After the reconstruction, which took two weeks, the cars were driven from the garage. They were a motley-looking trio, with fenders, doors, hoods, and wheels of mixed colors. All three were then driven five hundred miles around the Brooklands track. The British were amazed. Cadillac was awarded the club’s prestigious Dewar Trophy, considered in the young automobile industry to be almost the equivalent of a Nobel Prize. A number of European and American automobile manufacturers began to consider the promise of interchangeable parts and the assembly-line system.

Cadillac’s precision-built automobiles were the result of a lifetime of experience on the part of Henry M. Leland, an American engineer. Known in Detroit as a master of precision, Leland became the primary connection between a series of nineteenth century attempts to make interchangeable parts and the large-scale use of precision parts in mass-production manufacturing during the twentieth century.

The first American use of truly interchangeable parts had occurred in the military, more than seventy-five years before the test at Brooklands. Thomas Jefferson had written from France about a demonstration of uniform parts for musket locks in 1785. A few years later, Eli Whitney attempted to make muskets for the American military by producing separate parts for assembly using specialized machines. He was never able to produce the precision necessary for truly interchangeable parts, but he promoted the idea intensely. It was in 1822 at the Harpers Ferry Armory in Virginia, and then a few years later at the Springfield Armory in Massachusetts, that the necessary accuracy in machining was finally achieved on a relatively large scale.

Leland began his career at the Springfield Armory in 1863, at the age of nineteen. He worked as a tool builder during the Civil War years and soon became an advocate of precision manufacturing. In 1890, he moved to Detroit, where he began a firm, Leland & Faulconer, Leland & Faulconer that would become internationally known for precision machining. His company did well supplying parts to the bicycle industry and internal combustion engines and transmissions to early automobile makers. In 1899, Leland & Faulconer became the primary supplier of engines to the first of the major automobile producers, the Olds Motor Works. Olds Motor Works

In 1902, the directors of another Detroit firm, the Henry Ford Company, Henry Ford Company found themselves in a desperate situation. Henry Ford, the company founder and chief engineer, had resigned after a disagreement with the firm’s key owner, William Murphy. Leland was asked to take over the reorganization of the company. Because it could no longer use Ford’s name, the business was renamed in memory of the French explorer who had founded Detroit two hundred years earlier, Antoine de la Mothe Cadillac.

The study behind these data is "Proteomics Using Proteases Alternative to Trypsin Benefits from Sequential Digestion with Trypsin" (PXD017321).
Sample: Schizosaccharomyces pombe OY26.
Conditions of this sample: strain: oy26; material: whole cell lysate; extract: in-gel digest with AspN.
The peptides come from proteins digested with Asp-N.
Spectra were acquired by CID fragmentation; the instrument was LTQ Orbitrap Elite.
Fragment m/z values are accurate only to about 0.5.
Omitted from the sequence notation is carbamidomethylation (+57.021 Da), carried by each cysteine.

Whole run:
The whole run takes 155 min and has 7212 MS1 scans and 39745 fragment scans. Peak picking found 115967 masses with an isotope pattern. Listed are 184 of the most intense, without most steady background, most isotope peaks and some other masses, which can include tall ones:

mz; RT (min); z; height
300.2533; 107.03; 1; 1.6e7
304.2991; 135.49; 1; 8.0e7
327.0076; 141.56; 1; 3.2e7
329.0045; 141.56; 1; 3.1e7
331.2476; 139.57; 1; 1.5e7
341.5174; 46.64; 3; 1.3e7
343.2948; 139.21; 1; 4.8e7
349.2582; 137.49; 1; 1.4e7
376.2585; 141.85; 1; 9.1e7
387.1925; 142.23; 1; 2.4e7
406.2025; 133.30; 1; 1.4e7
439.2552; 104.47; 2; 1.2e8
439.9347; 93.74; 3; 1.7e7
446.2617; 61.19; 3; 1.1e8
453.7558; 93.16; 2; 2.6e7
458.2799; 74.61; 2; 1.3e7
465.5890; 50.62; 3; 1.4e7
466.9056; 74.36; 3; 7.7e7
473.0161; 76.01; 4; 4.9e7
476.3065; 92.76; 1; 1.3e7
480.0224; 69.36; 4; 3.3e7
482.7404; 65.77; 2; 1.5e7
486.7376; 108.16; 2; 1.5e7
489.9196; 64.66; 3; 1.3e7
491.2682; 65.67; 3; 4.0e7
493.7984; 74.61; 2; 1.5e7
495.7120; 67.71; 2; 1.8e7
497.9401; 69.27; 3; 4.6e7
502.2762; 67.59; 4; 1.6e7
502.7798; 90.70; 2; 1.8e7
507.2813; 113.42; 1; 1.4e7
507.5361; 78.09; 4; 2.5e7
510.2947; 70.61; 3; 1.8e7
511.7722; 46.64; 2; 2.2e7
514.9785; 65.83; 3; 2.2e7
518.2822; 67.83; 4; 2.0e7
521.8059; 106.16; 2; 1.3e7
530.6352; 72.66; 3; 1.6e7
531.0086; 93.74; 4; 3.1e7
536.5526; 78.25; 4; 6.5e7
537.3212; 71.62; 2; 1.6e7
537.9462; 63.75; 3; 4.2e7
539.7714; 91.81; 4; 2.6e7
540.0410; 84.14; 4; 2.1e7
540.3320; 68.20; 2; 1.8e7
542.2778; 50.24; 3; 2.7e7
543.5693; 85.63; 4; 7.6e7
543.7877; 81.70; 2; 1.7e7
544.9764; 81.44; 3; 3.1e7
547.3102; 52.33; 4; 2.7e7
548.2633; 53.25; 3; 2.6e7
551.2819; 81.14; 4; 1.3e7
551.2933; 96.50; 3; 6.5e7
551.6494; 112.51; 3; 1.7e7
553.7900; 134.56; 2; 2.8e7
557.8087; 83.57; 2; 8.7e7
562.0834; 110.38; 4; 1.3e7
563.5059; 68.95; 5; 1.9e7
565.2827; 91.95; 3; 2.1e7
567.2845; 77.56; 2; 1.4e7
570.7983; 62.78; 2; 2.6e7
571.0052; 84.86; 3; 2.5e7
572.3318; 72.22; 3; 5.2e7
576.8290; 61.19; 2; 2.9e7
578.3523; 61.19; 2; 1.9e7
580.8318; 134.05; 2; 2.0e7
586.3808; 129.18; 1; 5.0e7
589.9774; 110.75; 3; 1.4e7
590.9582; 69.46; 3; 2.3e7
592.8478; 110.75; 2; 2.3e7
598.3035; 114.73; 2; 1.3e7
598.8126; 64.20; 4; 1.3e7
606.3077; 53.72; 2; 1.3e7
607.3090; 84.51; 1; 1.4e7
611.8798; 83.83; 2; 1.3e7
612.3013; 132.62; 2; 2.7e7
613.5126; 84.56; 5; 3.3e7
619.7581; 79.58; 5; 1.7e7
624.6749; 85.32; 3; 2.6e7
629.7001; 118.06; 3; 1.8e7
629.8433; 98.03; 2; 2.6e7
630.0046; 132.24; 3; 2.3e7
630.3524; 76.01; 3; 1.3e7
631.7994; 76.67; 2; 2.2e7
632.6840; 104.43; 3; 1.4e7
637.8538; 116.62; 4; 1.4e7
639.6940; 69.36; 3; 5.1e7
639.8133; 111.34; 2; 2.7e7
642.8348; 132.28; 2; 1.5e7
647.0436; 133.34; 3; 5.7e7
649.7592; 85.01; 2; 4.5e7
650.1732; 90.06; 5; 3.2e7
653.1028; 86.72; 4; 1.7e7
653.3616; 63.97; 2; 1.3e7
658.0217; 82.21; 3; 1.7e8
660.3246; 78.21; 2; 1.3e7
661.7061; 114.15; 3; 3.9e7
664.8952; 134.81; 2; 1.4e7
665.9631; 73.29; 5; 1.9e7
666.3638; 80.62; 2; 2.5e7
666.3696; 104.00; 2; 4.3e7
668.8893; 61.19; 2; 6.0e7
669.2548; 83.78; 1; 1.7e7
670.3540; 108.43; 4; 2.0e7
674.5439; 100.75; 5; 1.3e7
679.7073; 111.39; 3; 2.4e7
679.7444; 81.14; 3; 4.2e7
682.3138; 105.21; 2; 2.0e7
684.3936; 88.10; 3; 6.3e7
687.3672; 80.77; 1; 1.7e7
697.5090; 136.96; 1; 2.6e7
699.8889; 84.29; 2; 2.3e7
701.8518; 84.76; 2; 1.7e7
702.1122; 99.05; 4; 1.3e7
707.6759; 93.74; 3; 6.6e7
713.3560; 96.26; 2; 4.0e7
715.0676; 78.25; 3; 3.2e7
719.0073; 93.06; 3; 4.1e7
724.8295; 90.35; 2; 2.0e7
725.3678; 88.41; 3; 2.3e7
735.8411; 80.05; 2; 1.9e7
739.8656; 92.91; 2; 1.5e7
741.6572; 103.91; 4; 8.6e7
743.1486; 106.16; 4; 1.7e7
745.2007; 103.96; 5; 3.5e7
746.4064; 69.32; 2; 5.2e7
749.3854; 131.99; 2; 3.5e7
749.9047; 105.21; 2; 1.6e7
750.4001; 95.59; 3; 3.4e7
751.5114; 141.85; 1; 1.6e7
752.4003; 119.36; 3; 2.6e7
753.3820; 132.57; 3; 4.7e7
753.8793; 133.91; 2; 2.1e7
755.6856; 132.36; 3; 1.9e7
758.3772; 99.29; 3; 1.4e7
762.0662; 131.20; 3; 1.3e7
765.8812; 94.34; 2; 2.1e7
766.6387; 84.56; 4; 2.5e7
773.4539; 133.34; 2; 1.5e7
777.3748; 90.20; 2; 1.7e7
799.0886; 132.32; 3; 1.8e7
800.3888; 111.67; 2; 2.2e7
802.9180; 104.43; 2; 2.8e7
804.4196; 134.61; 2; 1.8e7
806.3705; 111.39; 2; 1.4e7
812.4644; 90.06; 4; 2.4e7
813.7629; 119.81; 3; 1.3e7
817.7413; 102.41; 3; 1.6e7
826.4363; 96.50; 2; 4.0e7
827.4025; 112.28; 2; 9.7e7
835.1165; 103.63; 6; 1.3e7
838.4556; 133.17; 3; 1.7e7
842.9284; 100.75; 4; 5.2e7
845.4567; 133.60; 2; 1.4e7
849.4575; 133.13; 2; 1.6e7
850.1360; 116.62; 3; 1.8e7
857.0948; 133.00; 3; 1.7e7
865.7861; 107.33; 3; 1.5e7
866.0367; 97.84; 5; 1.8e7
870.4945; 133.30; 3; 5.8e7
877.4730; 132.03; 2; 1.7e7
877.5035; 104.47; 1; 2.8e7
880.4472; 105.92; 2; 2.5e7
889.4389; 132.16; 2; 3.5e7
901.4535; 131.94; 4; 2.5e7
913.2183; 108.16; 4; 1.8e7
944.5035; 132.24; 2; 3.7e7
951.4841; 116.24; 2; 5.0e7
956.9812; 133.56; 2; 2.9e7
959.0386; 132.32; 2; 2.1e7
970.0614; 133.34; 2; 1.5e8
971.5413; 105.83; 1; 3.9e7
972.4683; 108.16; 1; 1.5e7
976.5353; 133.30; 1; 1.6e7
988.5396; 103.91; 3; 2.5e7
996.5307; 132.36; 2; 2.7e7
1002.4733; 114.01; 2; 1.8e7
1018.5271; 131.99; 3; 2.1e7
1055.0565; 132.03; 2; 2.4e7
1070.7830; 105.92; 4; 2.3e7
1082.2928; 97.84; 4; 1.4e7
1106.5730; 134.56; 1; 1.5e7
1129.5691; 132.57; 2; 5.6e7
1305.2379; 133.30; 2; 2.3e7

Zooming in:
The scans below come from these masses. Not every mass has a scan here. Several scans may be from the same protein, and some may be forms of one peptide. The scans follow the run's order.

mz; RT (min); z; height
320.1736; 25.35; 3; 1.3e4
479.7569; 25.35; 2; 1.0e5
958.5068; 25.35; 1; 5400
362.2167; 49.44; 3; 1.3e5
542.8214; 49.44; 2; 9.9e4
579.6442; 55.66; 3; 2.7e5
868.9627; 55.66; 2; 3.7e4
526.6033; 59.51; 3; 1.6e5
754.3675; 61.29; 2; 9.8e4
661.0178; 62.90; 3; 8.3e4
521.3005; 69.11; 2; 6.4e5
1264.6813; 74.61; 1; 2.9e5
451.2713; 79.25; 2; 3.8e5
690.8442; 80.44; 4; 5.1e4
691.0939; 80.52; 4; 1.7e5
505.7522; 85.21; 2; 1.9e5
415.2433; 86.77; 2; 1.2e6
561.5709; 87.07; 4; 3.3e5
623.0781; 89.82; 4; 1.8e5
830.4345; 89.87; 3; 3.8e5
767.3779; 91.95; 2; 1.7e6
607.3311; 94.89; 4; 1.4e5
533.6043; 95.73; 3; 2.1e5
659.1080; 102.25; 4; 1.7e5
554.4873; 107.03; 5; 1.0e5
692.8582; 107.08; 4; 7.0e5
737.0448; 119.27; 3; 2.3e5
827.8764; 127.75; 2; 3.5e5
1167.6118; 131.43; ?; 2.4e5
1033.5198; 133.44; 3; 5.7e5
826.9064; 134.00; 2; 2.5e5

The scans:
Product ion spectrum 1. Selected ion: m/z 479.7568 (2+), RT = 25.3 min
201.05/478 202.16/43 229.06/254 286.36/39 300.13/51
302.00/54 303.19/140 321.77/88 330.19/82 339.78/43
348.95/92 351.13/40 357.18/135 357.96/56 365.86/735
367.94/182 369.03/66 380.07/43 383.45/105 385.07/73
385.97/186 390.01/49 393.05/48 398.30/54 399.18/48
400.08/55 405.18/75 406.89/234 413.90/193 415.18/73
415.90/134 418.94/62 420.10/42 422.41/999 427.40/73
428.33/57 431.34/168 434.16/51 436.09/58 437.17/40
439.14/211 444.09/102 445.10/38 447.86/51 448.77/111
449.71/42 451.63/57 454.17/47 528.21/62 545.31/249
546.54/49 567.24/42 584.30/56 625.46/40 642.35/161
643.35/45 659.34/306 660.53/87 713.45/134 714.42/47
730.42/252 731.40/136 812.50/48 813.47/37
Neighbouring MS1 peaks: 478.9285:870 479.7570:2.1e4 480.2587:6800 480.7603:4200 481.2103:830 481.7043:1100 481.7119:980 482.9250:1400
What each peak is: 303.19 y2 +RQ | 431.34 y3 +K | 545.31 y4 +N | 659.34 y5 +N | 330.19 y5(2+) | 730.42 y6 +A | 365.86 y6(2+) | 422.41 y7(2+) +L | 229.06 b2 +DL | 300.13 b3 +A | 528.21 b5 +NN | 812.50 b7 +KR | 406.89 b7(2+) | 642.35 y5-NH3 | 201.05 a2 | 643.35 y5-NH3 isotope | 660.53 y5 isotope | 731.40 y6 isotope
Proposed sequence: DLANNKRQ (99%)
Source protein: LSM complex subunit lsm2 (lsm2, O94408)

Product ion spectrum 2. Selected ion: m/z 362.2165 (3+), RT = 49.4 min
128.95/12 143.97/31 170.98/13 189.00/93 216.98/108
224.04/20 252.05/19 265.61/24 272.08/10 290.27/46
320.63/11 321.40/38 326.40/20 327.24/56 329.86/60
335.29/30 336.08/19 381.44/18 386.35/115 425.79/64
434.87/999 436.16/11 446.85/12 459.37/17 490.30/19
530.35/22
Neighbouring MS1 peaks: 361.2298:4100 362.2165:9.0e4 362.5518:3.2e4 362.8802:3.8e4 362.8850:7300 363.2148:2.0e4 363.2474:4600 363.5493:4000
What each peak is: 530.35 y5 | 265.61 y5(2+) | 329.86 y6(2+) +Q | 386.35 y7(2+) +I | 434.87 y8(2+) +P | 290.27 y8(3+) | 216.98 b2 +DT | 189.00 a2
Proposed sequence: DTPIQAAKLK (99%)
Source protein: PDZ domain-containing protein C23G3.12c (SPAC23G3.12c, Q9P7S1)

Leland was appointed president of the Cadillac Motor Car Company, which, under his influence, soon became known for its precision manufacturing. He disciplined the company’s suppliers, rejecting anything that did not meet his specifications, and insisted on precision machining for all parts. By 1906, Cadillac was outselling all of its competitors, including Oldsmobile and Ford’s new venture, the Ford Motor Company. Ford Motor Company After the Brooklands demonstration in 1908, Cadillac became recognized worldwide for high quality at a reasonable price.


The Brooklands demonstration went a long way toward proving that mass-produced goods could be durable and of relatively high quality. It showed that standardized products, although often less costly to make, were not necessarily cheap substitutes for handcrafted and painstakingly fitted products. It also convinced many people that, through the use of interchangeable parts, the job of repairing such complex machines as automobiles could be made comparatively simple, moving maintenance and repair work from the well-equipped machine shop to the neighborhood garage or even to the home.

Because of the international publicity Cadillac received from the demonstration, others in the automobile industry began to emulate Leland’s methods. His precision manufacturing, as his daughter-in-law would later write in his biography, “laid the foundation for the future American [automobile] industry.” The successes of automobile manufacturers quickly led to the introduction of mass-production methods in many other American businesses, along with strategies designed to promote the necessary corollary mass consumption.